Just in case HMRC comes knocking, it’s important to keep tax records. But how do you decide which records to keep and for how long? To help you decipher what is legally required, we’ve listed out which documents you need to keep for you or your business here in the UK.

What are tax records and why keep them

Tax records are documents which provide objective evidence of financial activities of a business or person. These technical-sounding documents are usually just comprised of your payslips, invoices and receipts that you gather as part of daily operations.

The reason we need to keep records is because HM Revenue and Customs (HMRC) has the right to see details of our financial activities, to check that the correct amount of tax has been paid. If you can’t produce what is asked for, or your records inaccurately match what you paid, the penalties can be quite severe.

Penalties can be several thousand pounds for small businesses and several hundred pounds for individuals. Make sure you file on time too, to avoid late penalty fees!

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How to keep records

The good news is that there are no rules on the physical format of tax records. This applies whether you are self-employed, paying or being paid through PAYE, or running a business. You can keep your records on paper, digitally, through online software, or via an accountant. But, remember that HMRC can charge you a penalty if your records aren’t accurate, complete and readable, so it pays to give a little TLC to your accounts to ensure everything is in order.

What to keep and for how long

HMRC may ask to see records from several tax years ago so it’s important to know what to keep and for how long. The length depends on how you operate, so here’s the run-down:


Whether you’re operating as a sole trader or a partner in a business, you must keep detailed records of your income and expenses.

What to keep

You’ll need to keep records of:

  • all sales and income
  • all business expenses
  • VAT records if you’re registered for VAT
  • PAYE records if you employ people
  • records of personal income
  • records of money taken out of, or invested in, the business
  • income expected but not yet received

Examples of these records might include receipts, bank statements, chequebook stubs, sales invoices and till rolls. These can be digital or printed on paper, as long as your records are clear.

How long to keep

You must keep records for at least five years after the January submission deadline of the relevant tax year. For example, if you sent your 2016 to 2017 tax return online by 31 January 2018, you must keep your records until at least the end of January 2023.

If your figures turn out to be wrong, the penalties vary, including interest on any unpaid tax or a one-off payment.

Limited companies:

For limited companies, there are a couple of nuances that you must pay attention to.

Firstly, if your business has an annual income of over £150,000, you must use the traditional accounting method. This means you record income and expenses by the date you were invoiced or billed. For businesses earning less than £150,000, you can choose either the traditional or cash basis methods.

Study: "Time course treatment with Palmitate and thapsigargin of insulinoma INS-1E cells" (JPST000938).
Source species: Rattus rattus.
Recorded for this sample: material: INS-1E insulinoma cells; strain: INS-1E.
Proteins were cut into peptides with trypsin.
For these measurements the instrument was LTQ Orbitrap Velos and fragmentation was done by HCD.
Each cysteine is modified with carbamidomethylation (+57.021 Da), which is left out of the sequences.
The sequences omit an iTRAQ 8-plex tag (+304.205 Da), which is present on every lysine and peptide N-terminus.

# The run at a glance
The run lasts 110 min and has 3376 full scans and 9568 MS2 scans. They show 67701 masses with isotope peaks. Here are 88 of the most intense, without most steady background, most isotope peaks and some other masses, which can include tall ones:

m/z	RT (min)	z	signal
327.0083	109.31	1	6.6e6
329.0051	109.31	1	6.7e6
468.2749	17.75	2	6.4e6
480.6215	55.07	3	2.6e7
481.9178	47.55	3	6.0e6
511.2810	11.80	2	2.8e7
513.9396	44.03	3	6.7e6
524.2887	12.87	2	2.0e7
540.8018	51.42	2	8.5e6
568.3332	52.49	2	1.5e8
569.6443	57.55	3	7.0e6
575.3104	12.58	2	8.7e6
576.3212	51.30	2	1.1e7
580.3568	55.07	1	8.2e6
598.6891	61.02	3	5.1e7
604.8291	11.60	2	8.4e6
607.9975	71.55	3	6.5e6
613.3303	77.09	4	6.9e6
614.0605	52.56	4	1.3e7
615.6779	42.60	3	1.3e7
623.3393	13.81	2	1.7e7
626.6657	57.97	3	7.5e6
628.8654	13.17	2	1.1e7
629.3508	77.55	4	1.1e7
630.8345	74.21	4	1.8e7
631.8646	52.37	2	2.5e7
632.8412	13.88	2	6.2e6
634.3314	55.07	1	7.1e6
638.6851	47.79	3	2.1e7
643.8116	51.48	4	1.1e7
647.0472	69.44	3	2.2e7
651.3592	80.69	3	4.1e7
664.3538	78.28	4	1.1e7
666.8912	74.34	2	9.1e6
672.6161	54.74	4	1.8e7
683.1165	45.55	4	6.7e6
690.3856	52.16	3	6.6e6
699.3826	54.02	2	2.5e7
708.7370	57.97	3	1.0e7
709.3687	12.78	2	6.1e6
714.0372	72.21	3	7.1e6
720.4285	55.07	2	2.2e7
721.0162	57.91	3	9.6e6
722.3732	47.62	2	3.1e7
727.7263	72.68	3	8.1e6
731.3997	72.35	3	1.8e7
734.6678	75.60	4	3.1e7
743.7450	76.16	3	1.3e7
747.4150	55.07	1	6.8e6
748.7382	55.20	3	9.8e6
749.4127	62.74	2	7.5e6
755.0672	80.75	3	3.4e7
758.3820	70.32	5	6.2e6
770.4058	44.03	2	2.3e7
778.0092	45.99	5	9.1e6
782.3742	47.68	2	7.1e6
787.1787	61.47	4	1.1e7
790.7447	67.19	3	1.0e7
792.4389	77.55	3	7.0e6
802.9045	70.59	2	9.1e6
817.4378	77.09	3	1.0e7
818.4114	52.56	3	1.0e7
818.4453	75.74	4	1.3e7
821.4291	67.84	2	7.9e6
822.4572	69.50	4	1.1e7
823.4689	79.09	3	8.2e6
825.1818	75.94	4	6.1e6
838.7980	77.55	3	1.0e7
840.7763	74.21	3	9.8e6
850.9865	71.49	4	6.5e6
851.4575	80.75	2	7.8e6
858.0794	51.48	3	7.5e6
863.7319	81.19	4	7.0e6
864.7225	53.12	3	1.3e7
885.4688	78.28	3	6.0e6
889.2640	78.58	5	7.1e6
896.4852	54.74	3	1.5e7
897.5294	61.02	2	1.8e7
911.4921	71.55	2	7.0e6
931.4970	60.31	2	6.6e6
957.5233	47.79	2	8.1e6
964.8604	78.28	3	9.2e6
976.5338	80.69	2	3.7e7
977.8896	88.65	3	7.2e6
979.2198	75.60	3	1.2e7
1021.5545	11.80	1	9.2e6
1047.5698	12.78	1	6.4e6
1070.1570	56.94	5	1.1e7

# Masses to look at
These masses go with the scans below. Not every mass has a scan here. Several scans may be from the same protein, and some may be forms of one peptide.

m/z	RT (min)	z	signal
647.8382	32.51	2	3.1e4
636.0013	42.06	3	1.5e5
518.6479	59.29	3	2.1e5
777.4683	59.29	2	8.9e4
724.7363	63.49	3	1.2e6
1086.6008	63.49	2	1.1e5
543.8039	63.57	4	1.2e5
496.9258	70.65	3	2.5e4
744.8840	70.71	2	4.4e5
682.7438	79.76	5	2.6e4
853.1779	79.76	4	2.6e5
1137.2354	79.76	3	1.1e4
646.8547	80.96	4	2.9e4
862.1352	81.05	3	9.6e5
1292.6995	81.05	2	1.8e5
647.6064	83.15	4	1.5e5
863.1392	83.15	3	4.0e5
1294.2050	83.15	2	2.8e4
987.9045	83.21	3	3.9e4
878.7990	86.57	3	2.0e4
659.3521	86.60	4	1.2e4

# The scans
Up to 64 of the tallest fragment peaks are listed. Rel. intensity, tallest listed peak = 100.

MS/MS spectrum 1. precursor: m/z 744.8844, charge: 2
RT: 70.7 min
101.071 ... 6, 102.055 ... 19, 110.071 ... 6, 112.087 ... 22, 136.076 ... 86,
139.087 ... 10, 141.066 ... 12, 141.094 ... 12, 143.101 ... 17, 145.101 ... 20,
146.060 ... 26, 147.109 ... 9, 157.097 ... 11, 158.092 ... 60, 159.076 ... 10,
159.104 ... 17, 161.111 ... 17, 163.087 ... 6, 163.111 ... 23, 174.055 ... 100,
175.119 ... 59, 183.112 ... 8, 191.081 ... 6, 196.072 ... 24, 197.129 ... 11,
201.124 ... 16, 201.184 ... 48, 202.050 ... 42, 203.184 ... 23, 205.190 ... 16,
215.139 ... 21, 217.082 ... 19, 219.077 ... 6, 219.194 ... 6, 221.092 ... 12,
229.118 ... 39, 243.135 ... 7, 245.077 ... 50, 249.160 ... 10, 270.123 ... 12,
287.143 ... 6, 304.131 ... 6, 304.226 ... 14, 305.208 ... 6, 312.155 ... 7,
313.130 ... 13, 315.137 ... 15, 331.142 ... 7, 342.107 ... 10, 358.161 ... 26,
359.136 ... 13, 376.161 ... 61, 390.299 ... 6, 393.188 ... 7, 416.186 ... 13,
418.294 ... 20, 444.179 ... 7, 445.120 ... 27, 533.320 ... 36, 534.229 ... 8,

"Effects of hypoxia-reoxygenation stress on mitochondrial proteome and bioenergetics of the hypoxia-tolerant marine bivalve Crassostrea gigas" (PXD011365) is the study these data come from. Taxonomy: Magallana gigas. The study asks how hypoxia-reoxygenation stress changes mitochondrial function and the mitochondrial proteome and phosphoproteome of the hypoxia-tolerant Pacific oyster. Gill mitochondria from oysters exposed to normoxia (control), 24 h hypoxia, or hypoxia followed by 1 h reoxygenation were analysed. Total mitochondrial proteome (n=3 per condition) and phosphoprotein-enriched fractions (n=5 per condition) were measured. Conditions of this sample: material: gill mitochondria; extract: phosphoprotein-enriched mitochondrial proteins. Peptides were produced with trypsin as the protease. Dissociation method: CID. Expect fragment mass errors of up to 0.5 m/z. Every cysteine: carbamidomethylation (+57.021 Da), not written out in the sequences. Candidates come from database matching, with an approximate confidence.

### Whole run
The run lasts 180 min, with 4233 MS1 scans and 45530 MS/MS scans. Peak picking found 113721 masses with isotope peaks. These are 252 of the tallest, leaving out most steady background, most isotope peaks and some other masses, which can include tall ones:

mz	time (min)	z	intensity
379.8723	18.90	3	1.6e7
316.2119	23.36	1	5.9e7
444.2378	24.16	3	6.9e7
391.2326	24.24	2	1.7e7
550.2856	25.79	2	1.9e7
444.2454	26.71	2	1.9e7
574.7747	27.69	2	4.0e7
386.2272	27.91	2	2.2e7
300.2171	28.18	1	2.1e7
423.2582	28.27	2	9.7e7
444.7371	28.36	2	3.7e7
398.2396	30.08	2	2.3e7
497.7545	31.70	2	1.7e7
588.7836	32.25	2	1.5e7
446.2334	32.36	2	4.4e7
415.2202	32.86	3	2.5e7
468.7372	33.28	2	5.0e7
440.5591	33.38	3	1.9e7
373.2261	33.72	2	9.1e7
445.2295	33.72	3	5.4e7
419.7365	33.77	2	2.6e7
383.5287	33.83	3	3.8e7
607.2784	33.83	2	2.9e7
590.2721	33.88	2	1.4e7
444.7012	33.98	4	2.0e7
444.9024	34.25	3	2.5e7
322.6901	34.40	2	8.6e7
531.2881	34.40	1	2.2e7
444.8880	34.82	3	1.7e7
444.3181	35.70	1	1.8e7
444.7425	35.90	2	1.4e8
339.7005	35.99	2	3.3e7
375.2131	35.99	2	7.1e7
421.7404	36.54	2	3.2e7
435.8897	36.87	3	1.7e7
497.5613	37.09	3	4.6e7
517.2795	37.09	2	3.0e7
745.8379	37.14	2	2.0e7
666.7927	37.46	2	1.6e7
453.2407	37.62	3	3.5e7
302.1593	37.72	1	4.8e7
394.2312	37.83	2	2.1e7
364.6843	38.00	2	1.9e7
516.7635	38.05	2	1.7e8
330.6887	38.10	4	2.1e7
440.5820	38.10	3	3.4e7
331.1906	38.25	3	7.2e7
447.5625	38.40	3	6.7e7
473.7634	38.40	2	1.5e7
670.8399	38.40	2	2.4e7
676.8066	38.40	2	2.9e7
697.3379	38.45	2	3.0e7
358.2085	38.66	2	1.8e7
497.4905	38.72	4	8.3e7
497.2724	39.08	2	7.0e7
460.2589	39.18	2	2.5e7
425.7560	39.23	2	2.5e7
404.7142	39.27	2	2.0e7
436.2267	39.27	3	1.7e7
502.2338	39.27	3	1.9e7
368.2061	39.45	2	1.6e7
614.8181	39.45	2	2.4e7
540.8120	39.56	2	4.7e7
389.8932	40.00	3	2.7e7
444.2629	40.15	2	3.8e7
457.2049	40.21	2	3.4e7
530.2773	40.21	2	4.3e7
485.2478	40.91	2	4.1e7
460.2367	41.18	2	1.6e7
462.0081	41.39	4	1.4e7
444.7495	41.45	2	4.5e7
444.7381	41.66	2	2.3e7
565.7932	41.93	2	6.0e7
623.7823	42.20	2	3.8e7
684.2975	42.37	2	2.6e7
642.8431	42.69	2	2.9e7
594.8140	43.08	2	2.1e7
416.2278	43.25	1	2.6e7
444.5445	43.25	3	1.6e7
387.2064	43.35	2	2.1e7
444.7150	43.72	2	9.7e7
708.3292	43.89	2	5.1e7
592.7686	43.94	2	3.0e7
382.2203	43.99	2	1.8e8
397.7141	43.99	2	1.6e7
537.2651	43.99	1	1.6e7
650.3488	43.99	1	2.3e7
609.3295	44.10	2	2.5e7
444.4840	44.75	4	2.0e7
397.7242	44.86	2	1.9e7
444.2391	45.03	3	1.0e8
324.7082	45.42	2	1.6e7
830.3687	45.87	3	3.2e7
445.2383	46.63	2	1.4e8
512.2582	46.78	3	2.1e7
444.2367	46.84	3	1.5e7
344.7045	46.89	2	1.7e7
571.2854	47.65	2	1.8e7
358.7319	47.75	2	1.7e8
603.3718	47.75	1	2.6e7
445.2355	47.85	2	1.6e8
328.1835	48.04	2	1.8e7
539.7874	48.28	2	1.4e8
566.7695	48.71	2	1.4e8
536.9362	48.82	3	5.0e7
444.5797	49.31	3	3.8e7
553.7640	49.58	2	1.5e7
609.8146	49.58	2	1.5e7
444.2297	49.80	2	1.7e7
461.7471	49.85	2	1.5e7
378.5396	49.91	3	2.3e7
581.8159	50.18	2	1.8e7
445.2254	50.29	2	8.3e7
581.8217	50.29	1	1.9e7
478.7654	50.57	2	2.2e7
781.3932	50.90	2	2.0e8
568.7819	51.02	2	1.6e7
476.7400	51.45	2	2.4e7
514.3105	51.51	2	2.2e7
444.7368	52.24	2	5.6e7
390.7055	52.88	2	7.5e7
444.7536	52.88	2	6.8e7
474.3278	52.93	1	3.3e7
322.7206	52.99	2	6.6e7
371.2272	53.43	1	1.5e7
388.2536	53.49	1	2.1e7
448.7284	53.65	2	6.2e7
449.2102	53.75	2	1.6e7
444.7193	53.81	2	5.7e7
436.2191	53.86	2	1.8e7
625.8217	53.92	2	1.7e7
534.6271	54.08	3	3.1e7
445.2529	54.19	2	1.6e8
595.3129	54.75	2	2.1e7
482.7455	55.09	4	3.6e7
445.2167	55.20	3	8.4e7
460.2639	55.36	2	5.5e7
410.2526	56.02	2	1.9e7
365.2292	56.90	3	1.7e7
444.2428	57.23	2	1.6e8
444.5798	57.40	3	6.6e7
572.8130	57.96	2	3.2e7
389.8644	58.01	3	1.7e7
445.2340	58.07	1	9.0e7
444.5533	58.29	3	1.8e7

Secondly, you must tell Companies House, the UK registrar of companies, if you keep the records somewhere other than the company’s registered office address.

What to keep

You must keep accounting records that include:

  • all money received and spent
  • all goods bought and sold and who you bought/sold them to/from (except for retail businesses)
  • a separate VAT account for VAT-registered businesses
  • details of assets owned by the company
  • loans or mortgages secured against the company’s assets
  • debts the company owes or is owed, including debentures and indemnities
  • stock the company owns
  • calculations used to work out the stock values
  • results of shareholder votes and transactions

Examples of records will include receipts, petty cash books, invoices and contracts. Make sure to also keep other financial information that you need to prepare and file your tax return, like bank statements or correspondence letters.

How long to keep

Small businesses must keep records for six years from the end of the last company financial year. This time-frame increases if transactions cover multiple accounting years. Note that if you’re using the VAT MOSS service, records must be kept at least ten years!

You can be fined £3,000 by HMRC or disqualified as a company director if you don’t keep accurate records.

PAYE for employers:

What to keep

Employers with employees on payroll or paid through PAYE must keep records of:

  • Amounts paid to employees including any deductions
  • Payments made to HMRC
  • Employee leave and sickness absences
  • Tax code notices
  • Taxable expenses or benefits
  • Payroll Giving Scheme documents, including the agency contract and employee authorisation forms

How long to keep

Records must be kept for 3 years from the end of the tax year they relate to. If the numbers don’t match up, HMRC may estimate what you have to pay and charge you a penalty of up to £3,000.

PAYE for employees:

What to keep

For employees, documents to keep include:

  • your P45s and P60s
  • form P11D, which shows company-given expenses and benefits
  • Taxed Award Schemes certificates
  • any redundancy or termination payment information
  • tips, employer benefits or one-off payments not on P60 or P45
  • If you’ve claimed expenses for work-related items such as tools, travel or specialist clothing, you’ll need to keep a record of these.

How long to keep

You should keep your records for at least twenty-two months after the end of the tax year the tax return is for.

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